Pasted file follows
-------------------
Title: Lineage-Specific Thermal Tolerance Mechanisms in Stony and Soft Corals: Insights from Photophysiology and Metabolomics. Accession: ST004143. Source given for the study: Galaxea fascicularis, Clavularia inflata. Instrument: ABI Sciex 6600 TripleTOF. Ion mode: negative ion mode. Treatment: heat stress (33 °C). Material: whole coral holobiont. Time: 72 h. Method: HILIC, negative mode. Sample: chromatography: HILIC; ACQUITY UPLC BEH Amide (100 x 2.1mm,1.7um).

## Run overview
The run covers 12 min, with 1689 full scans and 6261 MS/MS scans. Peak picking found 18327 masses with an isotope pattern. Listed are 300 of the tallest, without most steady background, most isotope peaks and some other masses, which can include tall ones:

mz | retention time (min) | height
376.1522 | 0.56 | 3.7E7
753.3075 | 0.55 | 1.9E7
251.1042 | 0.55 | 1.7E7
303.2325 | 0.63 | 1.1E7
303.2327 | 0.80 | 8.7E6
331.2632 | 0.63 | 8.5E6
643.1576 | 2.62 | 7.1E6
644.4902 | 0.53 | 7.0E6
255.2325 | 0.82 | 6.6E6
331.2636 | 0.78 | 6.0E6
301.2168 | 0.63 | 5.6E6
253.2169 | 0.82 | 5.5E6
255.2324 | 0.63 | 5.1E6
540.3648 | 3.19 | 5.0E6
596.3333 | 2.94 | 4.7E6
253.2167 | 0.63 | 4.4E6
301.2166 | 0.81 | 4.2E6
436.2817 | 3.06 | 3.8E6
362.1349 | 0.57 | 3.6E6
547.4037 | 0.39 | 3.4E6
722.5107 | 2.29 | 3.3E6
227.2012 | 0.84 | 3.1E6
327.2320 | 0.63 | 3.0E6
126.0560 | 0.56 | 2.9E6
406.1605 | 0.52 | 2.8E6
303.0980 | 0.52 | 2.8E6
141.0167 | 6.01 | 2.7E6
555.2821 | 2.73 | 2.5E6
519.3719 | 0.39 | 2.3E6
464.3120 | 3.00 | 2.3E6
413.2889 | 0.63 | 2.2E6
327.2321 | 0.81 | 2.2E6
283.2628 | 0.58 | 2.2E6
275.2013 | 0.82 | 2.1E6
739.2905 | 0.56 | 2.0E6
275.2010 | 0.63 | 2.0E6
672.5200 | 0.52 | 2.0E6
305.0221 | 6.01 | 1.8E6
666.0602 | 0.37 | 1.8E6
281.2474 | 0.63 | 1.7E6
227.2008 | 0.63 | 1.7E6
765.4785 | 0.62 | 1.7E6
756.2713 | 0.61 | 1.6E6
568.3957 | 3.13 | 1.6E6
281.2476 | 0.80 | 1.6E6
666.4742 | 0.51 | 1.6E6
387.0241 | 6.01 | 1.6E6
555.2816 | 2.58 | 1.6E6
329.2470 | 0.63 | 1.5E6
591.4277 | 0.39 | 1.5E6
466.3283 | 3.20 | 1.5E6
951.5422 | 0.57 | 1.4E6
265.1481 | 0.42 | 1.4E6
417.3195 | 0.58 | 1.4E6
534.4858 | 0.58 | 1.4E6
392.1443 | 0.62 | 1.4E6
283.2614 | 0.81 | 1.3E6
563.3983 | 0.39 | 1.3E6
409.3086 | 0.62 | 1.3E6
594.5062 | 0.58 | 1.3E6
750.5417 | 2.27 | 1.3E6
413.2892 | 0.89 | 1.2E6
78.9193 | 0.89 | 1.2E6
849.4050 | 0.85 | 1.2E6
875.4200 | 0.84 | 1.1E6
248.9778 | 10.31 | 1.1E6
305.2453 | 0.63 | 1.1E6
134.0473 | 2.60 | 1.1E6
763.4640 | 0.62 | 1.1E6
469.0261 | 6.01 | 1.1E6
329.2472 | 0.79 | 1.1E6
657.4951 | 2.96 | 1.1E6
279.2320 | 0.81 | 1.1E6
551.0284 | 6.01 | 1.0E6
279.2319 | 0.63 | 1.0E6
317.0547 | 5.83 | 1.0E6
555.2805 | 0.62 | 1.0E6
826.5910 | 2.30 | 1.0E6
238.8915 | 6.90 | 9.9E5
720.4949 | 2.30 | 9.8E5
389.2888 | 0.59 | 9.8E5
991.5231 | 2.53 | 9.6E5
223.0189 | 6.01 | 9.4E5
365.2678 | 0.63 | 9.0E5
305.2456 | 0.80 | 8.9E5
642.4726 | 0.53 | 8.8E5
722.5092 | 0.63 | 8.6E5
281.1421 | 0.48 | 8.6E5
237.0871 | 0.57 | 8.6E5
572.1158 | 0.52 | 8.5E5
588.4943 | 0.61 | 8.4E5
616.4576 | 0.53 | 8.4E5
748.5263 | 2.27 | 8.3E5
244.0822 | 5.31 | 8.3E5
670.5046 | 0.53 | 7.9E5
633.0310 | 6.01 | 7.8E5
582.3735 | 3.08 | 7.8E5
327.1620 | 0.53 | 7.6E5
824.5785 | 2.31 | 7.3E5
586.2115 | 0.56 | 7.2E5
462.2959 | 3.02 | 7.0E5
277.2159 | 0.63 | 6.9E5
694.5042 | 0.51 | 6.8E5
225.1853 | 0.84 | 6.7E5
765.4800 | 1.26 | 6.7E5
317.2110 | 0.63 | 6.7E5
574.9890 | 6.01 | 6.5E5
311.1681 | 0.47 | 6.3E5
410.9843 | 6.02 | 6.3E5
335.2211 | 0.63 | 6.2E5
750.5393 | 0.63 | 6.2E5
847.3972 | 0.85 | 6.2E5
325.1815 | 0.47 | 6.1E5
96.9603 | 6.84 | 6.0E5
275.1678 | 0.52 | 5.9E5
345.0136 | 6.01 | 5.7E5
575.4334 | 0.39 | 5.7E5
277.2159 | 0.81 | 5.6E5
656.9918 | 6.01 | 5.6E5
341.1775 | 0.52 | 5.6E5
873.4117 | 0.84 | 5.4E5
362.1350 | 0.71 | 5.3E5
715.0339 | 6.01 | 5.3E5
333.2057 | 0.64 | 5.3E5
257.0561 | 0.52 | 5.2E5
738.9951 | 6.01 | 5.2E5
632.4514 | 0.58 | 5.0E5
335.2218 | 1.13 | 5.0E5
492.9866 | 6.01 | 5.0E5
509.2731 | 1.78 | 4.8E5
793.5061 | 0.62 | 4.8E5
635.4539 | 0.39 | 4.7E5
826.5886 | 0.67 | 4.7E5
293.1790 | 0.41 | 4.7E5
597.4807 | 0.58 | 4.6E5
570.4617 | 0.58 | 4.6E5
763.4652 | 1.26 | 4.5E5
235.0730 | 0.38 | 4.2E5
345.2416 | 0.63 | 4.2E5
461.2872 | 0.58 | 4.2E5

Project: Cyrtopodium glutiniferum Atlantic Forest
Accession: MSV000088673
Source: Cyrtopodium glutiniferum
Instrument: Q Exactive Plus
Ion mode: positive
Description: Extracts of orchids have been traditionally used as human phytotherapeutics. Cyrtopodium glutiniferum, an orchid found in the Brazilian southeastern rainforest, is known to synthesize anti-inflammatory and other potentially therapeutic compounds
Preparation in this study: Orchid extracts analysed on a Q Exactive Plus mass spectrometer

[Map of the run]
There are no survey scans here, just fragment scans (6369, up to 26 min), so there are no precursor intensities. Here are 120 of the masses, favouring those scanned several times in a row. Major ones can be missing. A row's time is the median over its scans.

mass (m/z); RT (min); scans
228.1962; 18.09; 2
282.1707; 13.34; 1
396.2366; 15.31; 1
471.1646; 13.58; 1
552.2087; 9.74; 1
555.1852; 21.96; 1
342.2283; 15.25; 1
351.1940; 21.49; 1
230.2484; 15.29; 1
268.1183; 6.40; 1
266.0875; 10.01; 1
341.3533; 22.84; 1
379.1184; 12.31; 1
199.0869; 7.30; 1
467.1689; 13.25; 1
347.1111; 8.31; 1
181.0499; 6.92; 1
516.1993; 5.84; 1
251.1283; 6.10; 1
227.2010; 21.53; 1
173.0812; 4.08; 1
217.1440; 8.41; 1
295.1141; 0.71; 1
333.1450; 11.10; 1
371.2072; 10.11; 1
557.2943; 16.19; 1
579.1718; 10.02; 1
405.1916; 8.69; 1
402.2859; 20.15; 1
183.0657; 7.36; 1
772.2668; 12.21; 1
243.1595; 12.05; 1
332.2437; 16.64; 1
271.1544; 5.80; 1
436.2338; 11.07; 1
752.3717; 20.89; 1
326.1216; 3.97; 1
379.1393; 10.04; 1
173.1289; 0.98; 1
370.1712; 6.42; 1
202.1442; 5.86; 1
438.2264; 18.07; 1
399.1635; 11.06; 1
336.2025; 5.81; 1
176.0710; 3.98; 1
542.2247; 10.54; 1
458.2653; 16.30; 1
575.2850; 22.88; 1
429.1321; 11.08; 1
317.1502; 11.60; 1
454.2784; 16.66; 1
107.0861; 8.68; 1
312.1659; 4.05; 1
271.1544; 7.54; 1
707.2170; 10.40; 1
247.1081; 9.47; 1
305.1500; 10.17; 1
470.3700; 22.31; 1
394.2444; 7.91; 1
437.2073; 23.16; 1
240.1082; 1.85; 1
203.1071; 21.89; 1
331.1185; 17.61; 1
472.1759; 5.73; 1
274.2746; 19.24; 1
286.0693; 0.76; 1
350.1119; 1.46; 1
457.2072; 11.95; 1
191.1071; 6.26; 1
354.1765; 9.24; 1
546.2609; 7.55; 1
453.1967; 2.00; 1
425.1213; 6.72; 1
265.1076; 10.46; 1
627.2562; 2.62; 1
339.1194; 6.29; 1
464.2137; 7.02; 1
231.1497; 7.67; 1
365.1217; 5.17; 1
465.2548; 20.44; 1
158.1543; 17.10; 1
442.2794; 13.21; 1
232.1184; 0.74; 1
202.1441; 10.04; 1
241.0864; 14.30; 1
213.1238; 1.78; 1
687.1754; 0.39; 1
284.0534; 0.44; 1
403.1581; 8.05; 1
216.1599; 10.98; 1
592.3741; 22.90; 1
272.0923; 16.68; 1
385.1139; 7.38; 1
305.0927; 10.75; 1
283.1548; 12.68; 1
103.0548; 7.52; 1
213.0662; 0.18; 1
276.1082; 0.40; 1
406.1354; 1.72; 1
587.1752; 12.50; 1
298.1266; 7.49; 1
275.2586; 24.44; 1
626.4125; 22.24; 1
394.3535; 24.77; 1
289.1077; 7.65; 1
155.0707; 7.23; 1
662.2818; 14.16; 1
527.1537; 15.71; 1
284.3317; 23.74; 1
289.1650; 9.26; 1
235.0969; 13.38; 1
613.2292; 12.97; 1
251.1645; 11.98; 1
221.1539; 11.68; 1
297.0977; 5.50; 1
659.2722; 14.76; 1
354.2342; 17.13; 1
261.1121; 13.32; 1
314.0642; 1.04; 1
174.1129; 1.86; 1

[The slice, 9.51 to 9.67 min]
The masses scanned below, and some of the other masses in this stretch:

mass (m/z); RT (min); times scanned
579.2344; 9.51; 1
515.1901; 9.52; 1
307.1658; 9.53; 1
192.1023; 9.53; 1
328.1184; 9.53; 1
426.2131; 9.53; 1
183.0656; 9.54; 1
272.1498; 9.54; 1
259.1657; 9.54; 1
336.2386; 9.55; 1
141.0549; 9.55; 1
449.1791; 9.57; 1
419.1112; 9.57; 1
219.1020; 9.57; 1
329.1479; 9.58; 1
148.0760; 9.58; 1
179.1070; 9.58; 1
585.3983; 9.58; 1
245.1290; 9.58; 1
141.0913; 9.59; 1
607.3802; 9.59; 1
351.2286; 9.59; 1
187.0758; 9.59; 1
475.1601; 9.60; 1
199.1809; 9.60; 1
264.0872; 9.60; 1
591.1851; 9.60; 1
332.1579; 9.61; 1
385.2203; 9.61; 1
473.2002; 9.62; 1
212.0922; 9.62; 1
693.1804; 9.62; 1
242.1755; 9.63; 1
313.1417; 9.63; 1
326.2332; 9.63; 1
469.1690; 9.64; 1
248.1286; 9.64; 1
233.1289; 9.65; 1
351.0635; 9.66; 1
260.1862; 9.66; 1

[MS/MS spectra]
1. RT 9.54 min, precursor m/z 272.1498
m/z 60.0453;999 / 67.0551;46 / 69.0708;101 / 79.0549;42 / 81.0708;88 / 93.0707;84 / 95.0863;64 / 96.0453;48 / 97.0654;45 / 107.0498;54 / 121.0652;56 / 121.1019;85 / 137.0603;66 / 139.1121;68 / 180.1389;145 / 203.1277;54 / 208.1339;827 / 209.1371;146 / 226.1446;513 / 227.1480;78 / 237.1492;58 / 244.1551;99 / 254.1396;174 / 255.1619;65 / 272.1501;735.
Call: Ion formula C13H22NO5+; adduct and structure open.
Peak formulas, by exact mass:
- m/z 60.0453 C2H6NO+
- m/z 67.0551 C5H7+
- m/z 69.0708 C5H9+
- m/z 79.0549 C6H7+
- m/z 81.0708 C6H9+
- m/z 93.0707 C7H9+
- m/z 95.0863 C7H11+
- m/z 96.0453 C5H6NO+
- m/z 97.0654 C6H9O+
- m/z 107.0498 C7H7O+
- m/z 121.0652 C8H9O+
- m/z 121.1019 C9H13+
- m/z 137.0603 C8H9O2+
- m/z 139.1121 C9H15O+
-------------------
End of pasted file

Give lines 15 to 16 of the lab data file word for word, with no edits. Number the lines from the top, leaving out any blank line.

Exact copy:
301.2168 | 0.63 | 5.6E6
253.2169 | 0.82 | 5.5E6